Name: The Short Circuit
Commonality: Common
Installationcost: 1
Type: Resource - BBS
Game Text: A, [1]: Search your stack for a program. Show that program to the Corp, and then bring it into your hand. Reshuffle your stack afterwards.
Illustrator: Ray Winninger
Sets: v1.0

Card Spotlight by Chris Wagner (Foolkiller)(was: Card of the Day #9)

The Short Circuit is one of the most commonly used cards in Netrunner. While "power gamers" probably use it less on the whole than new players, it still finds its way into a huge variety of decks. The special nature of Runner cards, which makes access a necessity, compelled the use of this type of card, which allows you to fish for the right tools.

The Short Circuit is a resource, and so the standard rules apply regarding losing it due to having a tag, and to setting up an Underworld Mole attack. With those warnings in mind lets examine the usefulness of the card.

First, it requires a draw, one action and 1 bit to put into play. Once accomplished, an action plus one bit net one program of choice in-hand. This program must be revealed to the Corp so this method of getting your suite in place will not allow for surprises. Once you have fetched all of your programs this card will serve no further function in play, and so may be sold through Smith's Pawnshop or misc.for-sale. Multiple copies still in-hand could be Organ Donored, or kept to absorb net damage at a crucial point. ;)

The Temple Microcode Outlet serves the same function as this card in the form of a Prep, and for some may be the better choice (such as those who use a single breaker, like Krash). The action and bit used to play the Prep put the card in hand (revealed) in one action, thus providing a faster, and slightly cheaper, method of getting one program in play.

Both these cards suffer from an inescapable rule of card games: if its not in hand when you need it, it does you no good. If you draw all your Programs in the opening draw, these cards will simply be wasting space in your stack. Likewise, getting no programs and no The Short Circuit until late in the game serves you equally poorly. For this reason it is wise to include multiple copies of these cards if you choose to use them. As a balance, multiple copies of The Short Circuit do you no good at all once the first copy is in play.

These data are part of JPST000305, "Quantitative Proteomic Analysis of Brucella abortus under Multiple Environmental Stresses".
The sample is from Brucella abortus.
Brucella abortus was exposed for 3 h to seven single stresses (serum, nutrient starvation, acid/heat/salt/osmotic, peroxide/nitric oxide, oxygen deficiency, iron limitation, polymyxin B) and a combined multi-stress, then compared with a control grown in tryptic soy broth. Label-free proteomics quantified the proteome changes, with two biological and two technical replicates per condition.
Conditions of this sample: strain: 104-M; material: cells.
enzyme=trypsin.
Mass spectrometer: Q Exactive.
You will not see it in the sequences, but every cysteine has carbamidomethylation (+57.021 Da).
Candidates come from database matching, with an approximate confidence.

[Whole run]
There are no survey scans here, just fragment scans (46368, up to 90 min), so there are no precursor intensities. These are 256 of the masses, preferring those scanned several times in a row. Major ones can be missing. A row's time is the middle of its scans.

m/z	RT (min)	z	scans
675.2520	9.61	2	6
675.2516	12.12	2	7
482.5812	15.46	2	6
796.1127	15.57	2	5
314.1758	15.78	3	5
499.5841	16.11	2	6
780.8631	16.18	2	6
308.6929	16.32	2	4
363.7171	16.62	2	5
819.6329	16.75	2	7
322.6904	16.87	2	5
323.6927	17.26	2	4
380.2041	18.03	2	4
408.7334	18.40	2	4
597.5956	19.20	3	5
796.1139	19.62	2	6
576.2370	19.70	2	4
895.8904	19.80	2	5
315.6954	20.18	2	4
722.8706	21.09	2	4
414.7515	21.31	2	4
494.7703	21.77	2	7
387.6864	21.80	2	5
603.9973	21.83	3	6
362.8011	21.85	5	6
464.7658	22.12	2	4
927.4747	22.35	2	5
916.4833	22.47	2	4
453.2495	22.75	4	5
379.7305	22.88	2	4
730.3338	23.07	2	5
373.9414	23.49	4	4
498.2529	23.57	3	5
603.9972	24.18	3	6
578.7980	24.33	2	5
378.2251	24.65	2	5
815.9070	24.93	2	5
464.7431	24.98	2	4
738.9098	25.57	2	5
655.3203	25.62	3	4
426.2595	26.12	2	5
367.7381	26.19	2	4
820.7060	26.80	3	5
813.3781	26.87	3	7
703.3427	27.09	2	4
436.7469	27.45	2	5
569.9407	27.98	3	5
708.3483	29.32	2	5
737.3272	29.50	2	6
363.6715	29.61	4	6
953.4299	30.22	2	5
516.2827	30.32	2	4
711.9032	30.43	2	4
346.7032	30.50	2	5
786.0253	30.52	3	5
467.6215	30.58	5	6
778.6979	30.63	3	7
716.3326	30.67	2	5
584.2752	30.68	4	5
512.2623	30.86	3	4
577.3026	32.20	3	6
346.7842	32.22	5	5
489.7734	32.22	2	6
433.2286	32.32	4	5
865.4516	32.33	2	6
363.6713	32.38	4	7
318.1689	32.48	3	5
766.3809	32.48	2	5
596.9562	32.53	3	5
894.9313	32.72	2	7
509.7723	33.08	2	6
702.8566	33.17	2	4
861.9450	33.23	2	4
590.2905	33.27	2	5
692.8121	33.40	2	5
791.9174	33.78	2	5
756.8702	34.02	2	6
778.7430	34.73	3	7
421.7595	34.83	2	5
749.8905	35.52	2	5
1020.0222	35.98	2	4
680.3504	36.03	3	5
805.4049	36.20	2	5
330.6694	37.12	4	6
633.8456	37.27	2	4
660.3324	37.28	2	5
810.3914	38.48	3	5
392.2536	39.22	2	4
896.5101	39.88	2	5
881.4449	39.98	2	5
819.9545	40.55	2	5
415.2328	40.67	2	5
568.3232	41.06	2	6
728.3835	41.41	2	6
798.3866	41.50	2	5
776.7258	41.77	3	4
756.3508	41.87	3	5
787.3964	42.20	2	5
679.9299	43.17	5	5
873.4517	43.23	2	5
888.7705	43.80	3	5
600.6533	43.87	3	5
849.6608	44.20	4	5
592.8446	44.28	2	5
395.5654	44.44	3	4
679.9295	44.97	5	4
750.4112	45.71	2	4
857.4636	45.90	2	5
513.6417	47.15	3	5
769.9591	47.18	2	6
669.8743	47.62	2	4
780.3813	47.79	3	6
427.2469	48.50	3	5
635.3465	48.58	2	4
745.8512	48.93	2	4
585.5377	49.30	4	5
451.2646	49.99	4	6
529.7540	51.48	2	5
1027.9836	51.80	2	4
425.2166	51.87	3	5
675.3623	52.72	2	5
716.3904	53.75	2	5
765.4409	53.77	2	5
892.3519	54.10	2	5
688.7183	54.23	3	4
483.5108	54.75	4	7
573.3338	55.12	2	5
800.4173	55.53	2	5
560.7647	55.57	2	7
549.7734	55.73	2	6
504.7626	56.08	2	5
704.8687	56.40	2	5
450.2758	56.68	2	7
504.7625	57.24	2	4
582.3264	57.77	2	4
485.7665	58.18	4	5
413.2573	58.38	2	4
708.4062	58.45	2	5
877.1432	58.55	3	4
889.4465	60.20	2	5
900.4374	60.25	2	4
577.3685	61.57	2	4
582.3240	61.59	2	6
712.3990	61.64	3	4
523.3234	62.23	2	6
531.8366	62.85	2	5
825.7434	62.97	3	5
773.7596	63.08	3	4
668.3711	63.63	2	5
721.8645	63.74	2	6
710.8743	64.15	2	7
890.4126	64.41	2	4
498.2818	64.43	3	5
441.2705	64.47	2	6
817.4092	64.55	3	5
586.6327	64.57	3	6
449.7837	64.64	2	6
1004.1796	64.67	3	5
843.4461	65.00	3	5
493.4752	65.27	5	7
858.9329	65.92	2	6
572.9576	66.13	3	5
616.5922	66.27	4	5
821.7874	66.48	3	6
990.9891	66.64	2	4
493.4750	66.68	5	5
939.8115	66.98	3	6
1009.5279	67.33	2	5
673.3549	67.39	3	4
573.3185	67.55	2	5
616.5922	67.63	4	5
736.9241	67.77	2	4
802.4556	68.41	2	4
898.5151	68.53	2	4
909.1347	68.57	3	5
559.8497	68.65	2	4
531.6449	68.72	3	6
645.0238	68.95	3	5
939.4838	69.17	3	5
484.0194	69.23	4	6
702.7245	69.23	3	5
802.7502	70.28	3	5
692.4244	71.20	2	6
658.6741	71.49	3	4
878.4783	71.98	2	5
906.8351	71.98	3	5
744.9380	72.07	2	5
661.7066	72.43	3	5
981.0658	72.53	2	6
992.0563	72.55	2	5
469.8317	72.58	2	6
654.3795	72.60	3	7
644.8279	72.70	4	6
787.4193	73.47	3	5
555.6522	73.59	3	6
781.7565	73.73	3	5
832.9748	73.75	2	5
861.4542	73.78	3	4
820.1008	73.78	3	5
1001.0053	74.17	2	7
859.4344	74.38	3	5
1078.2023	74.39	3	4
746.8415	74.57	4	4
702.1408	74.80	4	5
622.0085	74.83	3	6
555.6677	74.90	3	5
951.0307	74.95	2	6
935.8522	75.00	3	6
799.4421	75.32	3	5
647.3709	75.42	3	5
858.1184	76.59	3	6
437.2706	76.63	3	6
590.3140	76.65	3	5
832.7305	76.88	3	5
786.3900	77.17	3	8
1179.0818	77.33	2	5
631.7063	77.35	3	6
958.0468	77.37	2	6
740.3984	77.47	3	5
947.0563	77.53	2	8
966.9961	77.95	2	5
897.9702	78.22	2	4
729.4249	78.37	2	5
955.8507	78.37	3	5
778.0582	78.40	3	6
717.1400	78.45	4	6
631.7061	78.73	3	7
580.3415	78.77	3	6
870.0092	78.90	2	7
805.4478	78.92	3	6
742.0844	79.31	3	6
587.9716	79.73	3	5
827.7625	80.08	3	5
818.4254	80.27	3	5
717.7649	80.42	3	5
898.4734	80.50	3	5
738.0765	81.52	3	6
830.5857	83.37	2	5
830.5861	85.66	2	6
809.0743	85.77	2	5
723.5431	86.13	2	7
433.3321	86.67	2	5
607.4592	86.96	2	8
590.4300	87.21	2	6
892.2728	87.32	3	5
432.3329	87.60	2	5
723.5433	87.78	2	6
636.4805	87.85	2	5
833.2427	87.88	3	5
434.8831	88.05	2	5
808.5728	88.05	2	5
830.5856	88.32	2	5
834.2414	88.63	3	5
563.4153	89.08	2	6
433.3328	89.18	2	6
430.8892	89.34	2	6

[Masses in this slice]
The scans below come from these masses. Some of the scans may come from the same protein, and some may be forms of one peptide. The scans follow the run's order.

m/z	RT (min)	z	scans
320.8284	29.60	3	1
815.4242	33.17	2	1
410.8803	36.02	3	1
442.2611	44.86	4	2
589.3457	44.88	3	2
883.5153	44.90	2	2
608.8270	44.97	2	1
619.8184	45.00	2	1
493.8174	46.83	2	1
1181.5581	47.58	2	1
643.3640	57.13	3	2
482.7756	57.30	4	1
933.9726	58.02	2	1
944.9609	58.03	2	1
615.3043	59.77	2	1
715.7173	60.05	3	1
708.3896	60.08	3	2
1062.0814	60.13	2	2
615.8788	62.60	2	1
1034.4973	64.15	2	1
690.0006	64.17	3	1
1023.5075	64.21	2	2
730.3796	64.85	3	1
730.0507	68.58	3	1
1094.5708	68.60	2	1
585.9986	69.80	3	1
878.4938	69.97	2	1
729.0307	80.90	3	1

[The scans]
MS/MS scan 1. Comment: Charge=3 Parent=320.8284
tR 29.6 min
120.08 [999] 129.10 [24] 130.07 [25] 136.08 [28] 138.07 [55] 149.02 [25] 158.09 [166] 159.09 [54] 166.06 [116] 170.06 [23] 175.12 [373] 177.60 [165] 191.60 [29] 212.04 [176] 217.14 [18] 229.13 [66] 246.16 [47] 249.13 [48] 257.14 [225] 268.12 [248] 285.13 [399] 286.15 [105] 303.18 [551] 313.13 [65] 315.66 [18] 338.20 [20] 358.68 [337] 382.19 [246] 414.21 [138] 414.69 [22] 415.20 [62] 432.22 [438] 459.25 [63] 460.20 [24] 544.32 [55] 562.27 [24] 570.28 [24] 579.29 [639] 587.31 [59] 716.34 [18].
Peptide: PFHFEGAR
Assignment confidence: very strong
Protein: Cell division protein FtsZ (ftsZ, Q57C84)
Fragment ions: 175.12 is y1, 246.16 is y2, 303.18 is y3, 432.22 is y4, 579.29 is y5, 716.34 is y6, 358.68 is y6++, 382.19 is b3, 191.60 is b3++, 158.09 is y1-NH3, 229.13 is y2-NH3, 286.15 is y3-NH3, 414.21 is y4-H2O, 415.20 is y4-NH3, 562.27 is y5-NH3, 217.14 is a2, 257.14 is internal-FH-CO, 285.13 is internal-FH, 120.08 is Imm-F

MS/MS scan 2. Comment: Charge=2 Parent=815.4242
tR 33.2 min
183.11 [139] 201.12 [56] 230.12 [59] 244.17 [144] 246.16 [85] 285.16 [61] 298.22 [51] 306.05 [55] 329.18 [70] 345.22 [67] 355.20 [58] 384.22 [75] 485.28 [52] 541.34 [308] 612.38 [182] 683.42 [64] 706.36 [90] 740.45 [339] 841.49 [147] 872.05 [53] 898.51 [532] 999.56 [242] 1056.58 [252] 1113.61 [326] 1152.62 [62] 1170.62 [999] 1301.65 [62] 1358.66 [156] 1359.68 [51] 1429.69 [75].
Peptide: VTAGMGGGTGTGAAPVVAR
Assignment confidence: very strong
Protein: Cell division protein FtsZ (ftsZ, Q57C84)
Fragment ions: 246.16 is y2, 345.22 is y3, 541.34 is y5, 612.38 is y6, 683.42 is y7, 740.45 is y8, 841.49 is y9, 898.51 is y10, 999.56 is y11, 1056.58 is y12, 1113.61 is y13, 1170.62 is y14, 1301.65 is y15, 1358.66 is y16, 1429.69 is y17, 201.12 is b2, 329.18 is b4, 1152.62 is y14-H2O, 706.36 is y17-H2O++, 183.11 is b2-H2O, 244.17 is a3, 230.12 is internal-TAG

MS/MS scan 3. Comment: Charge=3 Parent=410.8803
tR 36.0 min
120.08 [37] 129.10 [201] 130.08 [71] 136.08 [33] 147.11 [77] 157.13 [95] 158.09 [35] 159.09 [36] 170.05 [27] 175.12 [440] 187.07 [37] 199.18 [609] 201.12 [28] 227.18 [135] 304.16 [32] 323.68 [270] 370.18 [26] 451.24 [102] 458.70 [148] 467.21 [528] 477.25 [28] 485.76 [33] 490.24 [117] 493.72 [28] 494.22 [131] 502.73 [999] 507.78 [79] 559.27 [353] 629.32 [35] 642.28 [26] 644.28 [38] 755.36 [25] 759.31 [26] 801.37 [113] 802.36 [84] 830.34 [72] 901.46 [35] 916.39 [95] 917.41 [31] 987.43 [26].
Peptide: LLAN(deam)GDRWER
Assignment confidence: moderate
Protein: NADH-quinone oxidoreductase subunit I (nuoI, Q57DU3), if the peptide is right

Mantis, Fixer-at-Large can serve the same function as The Short Circuit as well as being able to fetch other cards as well, but the 3 bit cost (plus a card) is usually too high to be worth the effort.

The alternative to The Short Circuit is rapid deck access, using Jack 'n' Joe, Bodyweight Synthetic Blood and other such cards to plow through the deck quickly, accessing all cards in rapid fashion. There are obvious drawbacks to this style, such as City Surveillance and the need to use memory chip cards to increase hand size (unless you like discarding a lot). Since access is granted to all cards this method is often worth the risks as it is faster and more utilitarian than The Short Circuit. The Short Circuit is immune to City Surveillance, as is If You Want It Done Right... so if you see a lot of City Surveillance in your area, you may be prompted to stick with the hunt-and-grab method.

The Short Circuit can help to facilitate complex setups, where one card may be needed before another (like Mystery Box or Zetatech Software Installer). It also helps to integrate your bit engine into your search for programs. By this I mean, if you choose to use Newsgroup Filter as your primary means of income, The Short Circuit can provide that for you, while Broker would have to filter its way to the top in the normal fashion.

Another nice feature of The Short Circuit is that if you include multiple copies you can use single copies of your programs in your stack as you will be able to get them as needed. This allows more space to be devoted to other cards, such as bit gainers or Preps.

One minor drawback to The Short Circuit is that it prohibits you from "setting" your deck with cards like If You Want It Done Right... because it requires a shuffle after use. It can also be frustrating to use The Short Circuit only to find the program you wanted was your next draw anyway!

Overall, The Short Circuit is a great card which serves a genuinely useful purpose in the majority of decks, but it may prove too slow in games where speed is of the essence or more efficient means of deck-access are available.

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